What makes any of this work and not a lot of it does is Heckerling’s ability to write and direct real-sounding but wholly unreal dialogue. Her work, including the quite brilliant Fast Times at Ridgemont High (written by Cameron Crowe) and Look Who’s Talking 1 and 2 (for which scripts she is responsible), has never been much inclined to realism so much as a kind of hopefulness or maybe wishfulness. Her characters tend to speak more blithely, quip more sharply, and fall all over themselves more pleasantly than most real people might imagine doing. The characters in Loser do all of this as well, but by now, the routine is perhaps not so fresh as it once was.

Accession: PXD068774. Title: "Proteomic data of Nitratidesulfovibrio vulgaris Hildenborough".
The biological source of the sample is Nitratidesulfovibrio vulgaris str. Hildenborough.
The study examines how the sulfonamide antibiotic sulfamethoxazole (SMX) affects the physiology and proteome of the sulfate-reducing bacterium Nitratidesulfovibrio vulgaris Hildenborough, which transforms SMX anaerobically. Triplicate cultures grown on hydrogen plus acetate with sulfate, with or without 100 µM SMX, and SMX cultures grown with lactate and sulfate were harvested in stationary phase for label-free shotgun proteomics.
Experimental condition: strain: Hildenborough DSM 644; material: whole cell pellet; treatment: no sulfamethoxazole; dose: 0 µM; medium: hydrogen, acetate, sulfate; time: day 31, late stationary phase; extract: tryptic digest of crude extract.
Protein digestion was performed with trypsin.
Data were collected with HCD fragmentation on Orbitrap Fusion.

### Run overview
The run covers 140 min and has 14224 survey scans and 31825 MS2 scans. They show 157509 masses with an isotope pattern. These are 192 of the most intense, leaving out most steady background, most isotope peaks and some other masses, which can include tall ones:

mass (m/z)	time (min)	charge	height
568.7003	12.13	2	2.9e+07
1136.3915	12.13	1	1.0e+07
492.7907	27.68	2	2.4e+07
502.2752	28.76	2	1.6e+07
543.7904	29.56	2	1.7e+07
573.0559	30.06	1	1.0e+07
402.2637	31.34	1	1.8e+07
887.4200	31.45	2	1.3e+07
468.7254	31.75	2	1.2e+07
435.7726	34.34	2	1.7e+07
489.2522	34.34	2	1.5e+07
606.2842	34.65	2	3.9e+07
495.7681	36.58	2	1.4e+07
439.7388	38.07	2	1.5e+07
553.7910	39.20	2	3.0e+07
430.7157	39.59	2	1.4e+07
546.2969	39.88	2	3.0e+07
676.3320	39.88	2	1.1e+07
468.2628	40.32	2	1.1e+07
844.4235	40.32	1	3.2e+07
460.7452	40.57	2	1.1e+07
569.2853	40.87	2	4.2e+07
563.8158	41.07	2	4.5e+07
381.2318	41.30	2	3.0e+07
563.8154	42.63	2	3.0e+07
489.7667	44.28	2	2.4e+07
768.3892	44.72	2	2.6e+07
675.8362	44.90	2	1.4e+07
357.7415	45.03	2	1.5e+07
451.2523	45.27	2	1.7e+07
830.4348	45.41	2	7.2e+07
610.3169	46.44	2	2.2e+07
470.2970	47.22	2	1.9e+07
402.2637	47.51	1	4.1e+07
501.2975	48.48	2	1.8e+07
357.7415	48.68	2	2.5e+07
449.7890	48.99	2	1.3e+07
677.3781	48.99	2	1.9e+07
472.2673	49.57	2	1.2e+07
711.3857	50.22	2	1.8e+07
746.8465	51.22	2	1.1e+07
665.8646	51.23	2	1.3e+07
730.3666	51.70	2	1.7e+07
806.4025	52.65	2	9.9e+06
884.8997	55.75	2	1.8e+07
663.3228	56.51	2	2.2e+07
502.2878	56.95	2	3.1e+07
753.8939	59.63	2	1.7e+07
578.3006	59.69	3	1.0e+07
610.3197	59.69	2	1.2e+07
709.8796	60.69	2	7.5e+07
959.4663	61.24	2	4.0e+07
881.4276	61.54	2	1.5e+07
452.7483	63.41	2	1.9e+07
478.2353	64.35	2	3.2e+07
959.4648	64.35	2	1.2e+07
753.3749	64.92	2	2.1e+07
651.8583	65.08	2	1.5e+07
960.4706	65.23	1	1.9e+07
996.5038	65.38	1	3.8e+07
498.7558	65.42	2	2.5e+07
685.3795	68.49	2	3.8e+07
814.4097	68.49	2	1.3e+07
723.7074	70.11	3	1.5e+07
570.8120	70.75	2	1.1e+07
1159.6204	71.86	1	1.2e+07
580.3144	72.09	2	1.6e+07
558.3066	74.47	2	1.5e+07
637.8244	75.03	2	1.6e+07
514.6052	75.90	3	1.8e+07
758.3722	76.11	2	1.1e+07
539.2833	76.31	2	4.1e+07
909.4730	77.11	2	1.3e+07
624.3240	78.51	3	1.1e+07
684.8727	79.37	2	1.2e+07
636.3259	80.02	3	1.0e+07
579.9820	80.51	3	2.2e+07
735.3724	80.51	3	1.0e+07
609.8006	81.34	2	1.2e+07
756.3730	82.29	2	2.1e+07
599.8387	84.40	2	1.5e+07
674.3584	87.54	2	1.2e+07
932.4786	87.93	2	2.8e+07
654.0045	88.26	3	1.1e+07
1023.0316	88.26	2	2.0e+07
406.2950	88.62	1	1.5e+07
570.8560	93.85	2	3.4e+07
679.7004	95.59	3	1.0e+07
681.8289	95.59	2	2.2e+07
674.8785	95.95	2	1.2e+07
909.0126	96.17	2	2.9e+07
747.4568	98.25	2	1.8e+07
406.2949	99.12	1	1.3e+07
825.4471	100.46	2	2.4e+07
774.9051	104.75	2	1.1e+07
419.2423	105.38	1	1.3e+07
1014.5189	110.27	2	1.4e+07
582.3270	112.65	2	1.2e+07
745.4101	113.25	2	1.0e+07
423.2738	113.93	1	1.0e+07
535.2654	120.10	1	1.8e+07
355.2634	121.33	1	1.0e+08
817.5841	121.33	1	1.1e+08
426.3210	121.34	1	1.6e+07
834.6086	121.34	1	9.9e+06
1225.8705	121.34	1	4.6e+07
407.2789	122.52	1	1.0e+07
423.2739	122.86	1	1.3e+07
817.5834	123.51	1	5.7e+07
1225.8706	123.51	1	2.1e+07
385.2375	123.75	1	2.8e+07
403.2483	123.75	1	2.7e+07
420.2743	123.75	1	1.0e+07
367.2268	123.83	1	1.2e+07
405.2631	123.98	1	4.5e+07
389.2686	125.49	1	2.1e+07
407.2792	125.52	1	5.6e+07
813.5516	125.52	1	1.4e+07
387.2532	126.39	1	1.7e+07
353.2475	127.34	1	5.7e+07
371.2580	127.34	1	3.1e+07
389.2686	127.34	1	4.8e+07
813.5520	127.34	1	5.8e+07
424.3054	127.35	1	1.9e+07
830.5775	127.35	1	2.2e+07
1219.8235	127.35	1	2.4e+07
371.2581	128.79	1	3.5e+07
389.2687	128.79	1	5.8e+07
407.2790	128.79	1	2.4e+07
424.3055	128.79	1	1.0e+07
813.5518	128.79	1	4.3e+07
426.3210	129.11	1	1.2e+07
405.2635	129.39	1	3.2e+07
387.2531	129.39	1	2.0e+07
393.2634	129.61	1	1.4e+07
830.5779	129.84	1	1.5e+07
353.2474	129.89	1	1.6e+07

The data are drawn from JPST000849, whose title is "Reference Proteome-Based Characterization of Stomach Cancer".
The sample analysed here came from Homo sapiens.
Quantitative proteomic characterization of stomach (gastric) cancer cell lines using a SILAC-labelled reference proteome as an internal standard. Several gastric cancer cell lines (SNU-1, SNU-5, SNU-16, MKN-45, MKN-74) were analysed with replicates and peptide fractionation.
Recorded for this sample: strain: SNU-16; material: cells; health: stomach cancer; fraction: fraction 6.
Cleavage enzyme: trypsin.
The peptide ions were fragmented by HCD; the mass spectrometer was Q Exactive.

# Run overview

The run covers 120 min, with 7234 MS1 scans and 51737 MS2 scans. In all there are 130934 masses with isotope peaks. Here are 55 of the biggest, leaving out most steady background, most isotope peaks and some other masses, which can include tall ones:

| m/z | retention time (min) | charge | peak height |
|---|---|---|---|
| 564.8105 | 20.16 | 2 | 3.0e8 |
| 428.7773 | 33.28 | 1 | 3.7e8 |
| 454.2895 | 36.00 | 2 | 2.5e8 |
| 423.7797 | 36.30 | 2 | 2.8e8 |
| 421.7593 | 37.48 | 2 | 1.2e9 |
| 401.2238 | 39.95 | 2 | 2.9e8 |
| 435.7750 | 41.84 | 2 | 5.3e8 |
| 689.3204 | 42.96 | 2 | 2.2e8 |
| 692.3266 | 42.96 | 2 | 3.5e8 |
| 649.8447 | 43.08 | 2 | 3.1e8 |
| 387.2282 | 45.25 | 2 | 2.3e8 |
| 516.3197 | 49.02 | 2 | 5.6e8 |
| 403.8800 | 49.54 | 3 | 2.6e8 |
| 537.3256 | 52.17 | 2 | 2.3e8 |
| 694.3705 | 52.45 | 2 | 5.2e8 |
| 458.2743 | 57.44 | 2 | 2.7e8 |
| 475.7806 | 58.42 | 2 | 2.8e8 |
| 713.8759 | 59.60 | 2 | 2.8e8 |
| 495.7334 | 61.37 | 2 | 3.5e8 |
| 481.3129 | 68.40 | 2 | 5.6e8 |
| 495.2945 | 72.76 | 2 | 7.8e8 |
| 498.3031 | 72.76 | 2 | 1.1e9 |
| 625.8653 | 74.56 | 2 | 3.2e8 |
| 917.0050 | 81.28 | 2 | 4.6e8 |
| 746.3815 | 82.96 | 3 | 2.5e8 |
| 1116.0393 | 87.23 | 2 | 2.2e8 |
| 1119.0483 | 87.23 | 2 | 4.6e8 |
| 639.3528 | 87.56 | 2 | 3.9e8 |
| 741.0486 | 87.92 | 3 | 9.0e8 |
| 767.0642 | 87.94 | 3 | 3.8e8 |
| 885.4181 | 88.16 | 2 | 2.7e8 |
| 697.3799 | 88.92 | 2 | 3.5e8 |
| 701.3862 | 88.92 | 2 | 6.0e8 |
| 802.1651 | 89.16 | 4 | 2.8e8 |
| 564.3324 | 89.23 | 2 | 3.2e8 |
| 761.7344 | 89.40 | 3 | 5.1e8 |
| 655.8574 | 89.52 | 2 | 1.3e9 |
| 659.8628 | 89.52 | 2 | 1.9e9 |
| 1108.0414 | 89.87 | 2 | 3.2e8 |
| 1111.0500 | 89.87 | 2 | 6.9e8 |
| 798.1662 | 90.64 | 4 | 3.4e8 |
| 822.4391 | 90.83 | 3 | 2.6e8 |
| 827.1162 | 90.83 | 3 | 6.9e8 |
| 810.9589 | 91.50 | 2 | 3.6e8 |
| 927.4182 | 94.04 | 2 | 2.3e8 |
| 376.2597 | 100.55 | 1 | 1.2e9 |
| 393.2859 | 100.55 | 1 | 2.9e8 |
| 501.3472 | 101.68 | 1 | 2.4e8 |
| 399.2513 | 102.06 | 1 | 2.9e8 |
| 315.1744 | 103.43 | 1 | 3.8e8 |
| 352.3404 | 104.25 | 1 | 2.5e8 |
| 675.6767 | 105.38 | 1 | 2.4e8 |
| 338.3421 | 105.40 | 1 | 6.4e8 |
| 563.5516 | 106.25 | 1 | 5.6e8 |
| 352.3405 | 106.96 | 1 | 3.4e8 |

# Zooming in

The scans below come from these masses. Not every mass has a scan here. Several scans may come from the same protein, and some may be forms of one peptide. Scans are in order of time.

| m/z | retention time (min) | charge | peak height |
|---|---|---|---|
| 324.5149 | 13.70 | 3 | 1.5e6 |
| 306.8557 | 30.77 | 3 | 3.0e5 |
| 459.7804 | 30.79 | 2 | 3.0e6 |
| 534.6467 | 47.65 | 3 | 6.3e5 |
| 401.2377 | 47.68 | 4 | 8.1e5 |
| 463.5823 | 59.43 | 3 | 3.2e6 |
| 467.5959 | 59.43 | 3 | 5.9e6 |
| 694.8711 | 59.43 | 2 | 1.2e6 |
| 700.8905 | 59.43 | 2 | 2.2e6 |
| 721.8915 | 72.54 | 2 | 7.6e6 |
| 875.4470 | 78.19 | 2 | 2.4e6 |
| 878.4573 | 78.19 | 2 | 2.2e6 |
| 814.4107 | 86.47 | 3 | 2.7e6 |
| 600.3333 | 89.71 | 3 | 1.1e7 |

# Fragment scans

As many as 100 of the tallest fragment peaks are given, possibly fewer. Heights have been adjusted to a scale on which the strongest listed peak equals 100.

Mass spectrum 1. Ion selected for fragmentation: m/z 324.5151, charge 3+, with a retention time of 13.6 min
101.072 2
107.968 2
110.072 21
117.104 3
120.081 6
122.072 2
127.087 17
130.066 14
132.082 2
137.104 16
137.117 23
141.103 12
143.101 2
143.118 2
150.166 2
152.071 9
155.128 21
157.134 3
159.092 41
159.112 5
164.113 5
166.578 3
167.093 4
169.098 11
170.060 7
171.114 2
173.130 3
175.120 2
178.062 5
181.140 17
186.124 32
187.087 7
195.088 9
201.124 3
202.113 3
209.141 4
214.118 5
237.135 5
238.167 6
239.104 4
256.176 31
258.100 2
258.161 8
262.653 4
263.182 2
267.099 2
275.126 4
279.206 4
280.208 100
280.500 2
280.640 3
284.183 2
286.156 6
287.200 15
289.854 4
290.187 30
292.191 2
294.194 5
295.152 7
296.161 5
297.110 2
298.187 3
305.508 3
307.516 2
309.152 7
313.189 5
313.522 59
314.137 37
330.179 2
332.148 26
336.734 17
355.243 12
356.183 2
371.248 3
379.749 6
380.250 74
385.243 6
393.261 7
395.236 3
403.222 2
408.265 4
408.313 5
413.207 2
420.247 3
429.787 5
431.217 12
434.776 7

All this said, I’m inclined to like Loser, because it wants so badly to do well by its college-age heroes, and there are so many movies that have exactly the opposite intention. I’m not even so troubled by its trumped-up plot curves, presumably designed to throw Paul and Dora’s goodness into high relief (roofie-poisoning and slimy professors sleeping with their students aren’t real solid foundations for jokes, but whatever). What’s most unfortunate about all this is the lack of imagination indicated by such stretches. Using class to mark morality and identity is as old a trick as there is. If you’re going to, as they say, go there, you need to bring more than the cliches that everyone’s expecting.